So, have you ever felt oppressed by vegetables?
Don’t laugh (well, maybe just a chuckle then…).
A few years ago, I signed up for weekly deliveries of organic veg. Great idea. A selection of in-season fruit and veg delivered to the door, locally sourced where possible. Fresh, good quality kitchen materials always on hand. What’s not to love about that?
So, week-in-week-out, the veg arrived on cue and I lunched and dined on the spoils and even made the occasional jar of pickle. Happy days. Sometimes, though, I would struggle to get through my weekly vegetable quota and, if I forgot to cancel subsequent deliveries in time, a certain degree of vegetable stock-piling would ensue. I would always attempt to work through the little vegetable mountain as best I could, given my deep-seated abhorrence of food waste. There were times, though, when it would get the better of me and I would soon start to feel oppressed by its continued presence. The ringleaders of this vegetable-led oppression were cabbage and his buddy turnip.
The Chief Oppressors
I appreciate the potato only as a protection against famine, except for that, I know of nothing more eminently tasteless.
From The Physiology of Taste (1825) by Anthelme Brillat-Savarin
Perhaps the author’s experience was based on potatoes such as Lumpers, a variety grown in Ireland in the early 1800s. A piece in this weeks Daily Telegraph quotes Alan Romans, author of The Potato Book, who describes Lumpers as “A nasty, wet potato but with a huge yield … No one would eat it today. It gives a real insight into how desperate and determined the Irish were to survive.” And so we were, clearly!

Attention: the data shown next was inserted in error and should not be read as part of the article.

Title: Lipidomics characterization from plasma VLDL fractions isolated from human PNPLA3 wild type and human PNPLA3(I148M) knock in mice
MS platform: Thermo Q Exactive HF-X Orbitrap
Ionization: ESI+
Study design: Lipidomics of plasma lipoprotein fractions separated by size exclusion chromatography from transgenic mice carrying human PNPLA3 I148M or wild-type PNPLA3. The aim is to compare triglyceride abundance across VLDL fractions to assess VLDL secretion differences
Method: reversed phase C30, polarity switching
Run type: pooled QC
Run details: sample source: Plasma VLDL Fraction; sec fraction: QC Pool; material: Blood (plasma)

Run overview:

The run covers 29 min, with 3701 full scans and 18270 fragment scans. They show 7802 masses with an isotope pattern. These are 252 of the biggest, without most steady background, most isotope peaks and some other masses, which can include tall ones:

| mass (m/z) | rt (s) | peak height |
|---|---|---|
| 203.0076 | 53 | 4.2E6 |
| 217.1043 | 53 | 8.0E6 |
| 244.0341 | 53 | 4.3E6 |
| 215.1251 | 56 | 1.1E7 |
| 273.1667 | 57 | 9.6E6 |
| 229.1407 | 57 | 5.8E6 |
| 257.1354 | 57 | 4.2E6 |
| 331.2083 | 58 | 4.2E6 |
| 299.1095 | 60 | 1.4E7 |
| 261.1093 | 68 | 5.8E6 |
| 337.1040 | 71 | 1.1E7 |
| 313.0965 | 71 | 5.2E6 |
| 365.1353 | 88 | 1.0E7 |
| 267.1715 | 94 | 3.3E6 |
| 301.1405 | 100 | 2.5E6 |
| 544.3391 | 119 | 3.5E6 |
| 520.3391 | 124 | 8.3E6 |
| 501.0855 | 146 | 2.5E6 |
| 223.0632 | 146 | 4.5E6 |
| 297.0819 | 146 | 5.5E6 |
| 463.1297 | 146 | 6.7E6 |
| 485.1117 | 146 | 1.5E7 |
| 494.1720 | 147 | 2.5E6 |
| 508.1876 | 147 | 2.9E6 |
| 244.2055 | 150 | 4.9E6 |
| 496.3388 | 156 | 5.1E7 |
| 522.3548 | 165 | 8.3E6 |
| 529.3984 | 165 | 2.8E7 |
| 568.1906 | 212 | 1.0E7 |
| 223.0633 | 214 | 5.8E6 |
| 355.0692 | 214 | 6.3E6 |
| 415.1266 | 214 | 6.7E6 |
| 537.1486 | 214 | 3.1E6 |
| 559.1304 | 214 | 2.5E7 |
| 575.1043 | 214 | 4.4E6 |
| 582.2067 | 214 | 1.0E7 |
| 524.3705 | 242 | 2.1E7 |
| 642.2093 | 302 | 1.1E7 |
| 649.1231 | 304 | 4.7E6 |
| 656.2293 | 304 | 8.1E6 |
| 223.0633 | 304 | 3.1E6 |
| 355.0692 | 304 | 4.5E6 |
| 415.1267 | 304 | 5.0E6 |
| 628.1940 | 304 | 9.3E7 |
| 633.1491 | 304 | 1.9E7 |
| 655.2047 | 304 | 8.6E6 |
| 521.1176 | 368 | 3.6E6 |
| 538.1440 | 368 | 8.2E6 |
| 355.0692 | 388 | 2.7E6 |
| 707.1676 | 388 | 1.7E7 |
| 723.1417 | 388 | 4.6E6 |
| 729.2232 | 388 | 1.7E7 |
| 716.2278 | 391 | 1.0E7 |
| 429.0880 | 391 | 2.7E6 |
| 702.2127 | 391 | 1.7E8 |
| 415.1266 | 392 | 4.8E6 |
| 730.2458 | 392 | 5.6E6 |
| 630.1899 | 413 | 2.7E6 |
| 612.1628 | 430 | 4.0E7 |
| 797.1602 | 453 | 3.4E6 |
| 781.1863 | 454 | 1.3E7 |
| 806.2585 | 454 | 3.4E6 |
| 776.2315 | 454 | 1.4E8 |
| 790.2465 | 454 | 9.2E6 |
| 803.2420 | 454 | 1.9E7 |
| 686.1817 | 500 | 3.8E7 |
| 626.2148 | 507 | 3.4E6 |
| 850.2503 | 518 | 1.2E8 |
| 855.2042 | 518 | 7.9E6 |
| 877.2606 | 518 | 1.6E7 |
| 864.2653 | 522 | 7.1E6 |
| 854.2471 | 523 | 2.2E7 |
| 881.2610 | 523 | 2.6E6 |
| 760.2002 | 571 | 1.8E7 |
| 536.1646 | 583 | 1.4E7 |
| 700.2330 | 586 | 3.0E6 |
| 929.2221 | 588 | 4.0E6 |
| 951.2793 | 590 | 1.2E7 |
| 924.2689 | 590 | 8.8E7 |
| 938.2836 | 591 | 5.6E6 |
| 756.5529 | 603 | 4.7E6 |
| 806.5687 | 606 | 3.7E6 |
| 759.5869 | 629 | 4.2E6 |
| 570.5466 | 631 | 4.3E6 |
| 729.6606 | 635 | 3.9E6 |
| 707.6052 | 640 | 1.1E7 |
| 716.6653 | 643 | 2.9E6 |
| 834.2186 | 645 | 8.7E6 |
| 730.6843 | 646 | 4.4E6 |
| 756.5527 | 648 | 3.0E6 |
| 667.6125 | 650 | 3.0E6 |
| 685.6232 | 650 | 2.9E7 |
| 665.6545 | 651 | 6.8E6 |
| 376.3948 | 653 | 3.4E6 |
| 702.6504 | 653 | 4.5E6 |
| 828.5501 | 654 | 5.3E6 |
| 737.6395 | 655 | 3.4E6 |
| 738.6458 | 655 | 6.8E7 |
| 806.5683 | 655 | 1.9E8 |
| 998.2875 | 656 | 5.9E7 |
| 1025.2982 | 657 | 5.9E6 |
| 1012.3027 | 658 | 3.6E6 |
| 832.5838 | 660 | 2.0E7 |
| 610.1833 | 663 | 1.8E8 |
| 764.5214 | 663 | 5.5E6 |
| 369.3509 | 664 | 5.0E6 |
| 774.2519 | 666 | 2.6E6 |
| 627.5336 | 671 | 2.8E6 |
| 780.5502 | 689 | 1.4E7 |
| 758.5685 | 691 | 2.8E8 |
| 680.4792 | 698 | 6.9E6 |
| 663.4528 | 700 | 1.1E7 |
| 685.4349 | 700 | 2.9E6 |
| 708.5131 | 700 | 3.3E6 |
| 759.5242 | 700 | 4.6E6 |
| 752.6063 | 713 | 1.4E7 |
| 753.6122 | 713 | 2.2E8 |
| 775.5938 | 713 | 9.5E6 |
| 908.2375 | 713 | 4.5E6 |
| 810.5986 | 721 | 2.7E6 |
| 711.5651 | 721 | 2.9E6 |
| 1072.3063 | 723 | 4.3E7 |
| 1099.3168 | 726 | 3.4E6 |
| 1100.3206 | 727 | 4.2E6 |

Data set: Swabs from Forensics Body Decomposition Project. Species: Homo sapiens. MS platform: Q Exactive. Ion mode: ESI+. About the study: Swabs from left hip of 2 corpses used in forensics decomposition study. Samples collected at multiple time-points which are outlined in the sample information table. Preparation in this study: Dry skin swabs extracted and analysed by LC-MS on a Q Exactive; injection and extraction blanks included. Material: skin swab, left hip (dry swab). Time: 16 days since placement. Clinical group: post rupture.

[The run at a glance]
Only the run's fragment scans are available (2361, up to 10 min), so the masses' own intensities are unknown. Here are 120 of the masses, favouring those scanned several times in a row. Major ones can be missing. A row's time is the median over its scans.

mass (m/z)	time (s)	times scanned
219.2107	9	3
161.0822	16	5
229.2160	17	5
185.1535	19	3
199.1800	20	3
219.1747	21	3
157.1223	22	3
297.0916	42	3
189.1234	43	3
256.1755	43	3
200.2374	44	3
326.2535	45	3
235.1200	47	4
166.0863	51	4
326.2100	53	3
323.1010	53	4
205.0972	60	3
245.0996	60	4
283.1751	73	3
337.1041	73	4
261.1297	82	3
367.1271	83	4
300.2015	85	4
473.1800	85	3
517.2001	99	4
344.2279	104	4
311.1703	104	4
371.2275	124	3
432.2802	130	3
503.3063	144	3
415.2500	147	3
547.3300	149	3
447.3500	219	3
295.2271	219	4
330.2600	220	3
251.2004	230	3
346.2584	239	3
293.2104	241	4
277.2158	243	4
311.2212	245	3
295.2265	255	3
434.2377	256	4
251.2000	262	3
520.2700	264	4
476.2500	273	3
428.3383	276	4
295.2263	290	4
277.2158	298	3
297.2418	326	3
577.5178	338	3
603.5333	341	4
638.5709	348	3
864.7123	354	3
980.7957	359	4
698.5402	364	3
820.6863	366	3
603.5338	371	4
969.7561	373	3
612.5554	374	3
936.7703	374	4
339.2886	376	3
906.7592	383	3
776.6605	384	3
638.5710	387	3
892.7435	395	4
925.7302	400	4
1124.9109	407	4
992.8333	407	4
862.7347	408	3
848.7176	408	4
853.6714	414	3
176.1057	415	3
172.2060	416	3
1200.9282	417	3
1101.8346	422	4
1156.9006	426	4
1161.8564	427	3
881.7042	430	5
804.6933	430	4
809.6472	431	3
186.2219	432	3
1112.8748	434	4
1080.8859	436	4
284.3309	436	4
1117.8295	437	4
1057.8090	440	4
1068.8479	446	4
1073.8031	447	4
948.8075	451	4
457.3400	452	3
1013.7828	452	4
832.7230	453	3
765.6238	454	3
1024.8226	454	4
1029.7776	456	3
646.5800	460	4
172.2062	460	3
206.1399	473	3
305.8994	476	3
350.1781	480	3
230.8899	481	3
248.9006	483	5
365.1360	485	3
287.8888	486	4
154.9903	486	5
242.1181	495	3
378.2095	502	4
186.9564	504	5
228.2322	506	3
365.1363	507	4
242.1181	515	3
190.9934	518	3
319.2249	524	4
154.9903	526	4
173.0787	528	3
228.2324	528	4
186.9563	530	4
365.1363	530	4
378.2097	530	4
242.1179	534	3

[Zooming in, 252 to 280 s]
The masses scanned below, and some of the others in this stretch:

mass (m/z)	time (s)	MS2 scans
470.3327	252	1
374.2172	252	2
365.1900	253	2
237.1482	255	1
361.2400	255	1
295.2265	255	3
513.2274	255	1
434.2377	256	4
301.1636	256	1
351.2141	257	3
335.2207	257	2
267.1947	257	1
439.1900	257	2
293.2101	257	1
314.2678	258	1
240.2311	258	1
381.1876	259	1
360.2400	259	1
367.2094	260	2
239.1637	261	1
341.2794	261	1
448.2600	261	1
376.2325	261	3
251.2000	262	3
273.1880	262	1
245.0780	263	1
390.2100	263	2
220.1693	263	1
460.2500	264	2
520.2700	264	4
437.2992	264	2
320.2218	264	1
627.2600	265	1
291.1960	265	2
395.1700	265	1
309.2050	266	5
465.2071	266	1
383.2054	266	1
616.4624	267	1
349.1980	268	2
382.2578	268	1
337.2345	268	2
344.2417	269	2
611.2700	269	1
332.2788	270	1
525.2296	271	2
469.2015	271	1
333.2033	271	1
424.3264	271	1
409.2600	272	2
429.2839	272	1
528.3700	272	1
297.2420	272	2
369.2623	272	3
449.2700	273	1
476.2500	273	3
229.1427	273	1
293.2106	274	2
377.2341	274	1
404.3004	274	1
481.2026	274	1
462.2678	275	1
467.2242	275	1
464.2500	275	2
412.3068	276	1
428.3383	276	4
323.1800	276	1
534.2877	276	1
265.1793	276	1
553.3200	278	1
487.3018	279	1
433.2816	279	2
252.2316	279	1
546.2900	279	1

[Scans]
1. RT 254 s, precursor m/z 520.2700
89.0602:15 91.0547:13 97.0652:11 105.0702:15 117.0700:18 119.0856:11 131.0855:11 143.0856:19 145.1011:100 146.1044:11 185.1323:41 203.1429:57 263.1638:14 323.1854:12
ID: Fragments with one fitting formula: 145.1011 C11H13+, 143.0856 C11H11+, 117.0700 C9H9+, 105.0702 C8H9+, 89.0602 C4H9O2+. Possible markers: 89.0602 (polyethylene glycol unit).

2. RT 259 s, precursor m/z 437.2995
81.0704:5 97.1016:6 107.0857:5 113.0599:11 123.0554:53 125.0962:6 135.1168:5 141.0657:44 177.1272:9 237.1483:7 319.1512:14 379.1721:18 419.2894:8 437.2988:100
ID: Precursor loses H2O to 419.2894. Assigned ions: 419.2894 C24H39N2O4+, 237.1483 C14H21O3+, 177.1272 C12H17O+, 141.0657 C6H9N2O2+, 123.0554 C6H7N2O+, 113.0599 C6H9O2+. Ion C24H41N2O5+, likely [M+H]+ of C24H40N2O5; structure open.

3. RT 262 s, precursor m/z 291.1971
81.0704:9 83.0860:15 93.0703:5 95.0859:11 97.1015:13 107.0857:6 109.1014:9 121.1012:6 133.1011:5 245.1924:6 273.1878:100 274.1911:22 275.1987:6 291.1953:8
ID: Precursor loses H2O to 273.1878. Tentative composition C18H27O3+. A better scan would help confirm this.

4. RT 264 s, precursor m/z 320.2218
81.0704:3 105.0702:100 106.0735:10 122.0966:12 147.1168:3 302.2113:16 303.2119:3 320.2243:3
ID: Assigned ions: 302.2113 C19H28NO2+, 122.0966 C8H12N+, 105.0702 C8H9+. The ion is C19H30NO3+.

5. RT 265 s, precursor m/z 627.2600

Searching for potatoes (Lumpers, no doubt) during famine times in Ireland - Illustrated London News, circa 1849
[image from Vassar College Views of the Famine
Well, scallions, actually.
At least that’s what we always called them at home.
In fact, as far as I can recall, I only started to become aware of the alternative name “spring onion” when I got into far eastern cookery, where it was hardly possible to flick through a cookbook without stumbling across a clutch of recipes that involved spring onions in some shape or form. And even though, technically, the terms scallion and spring onion (and green onion, come to that) all referred to exactly the same vegetable, somehow spring onion seemed a bit fancy-pants to me. Scallions were down-home. Something you’d put in a potato salad. Spring onions were exotic and always turned up with their friends ginger and garlic in spicy Asian dishes. As for green onions – well that was just the name of a tune from the 60’s by Booker T. and the MGs…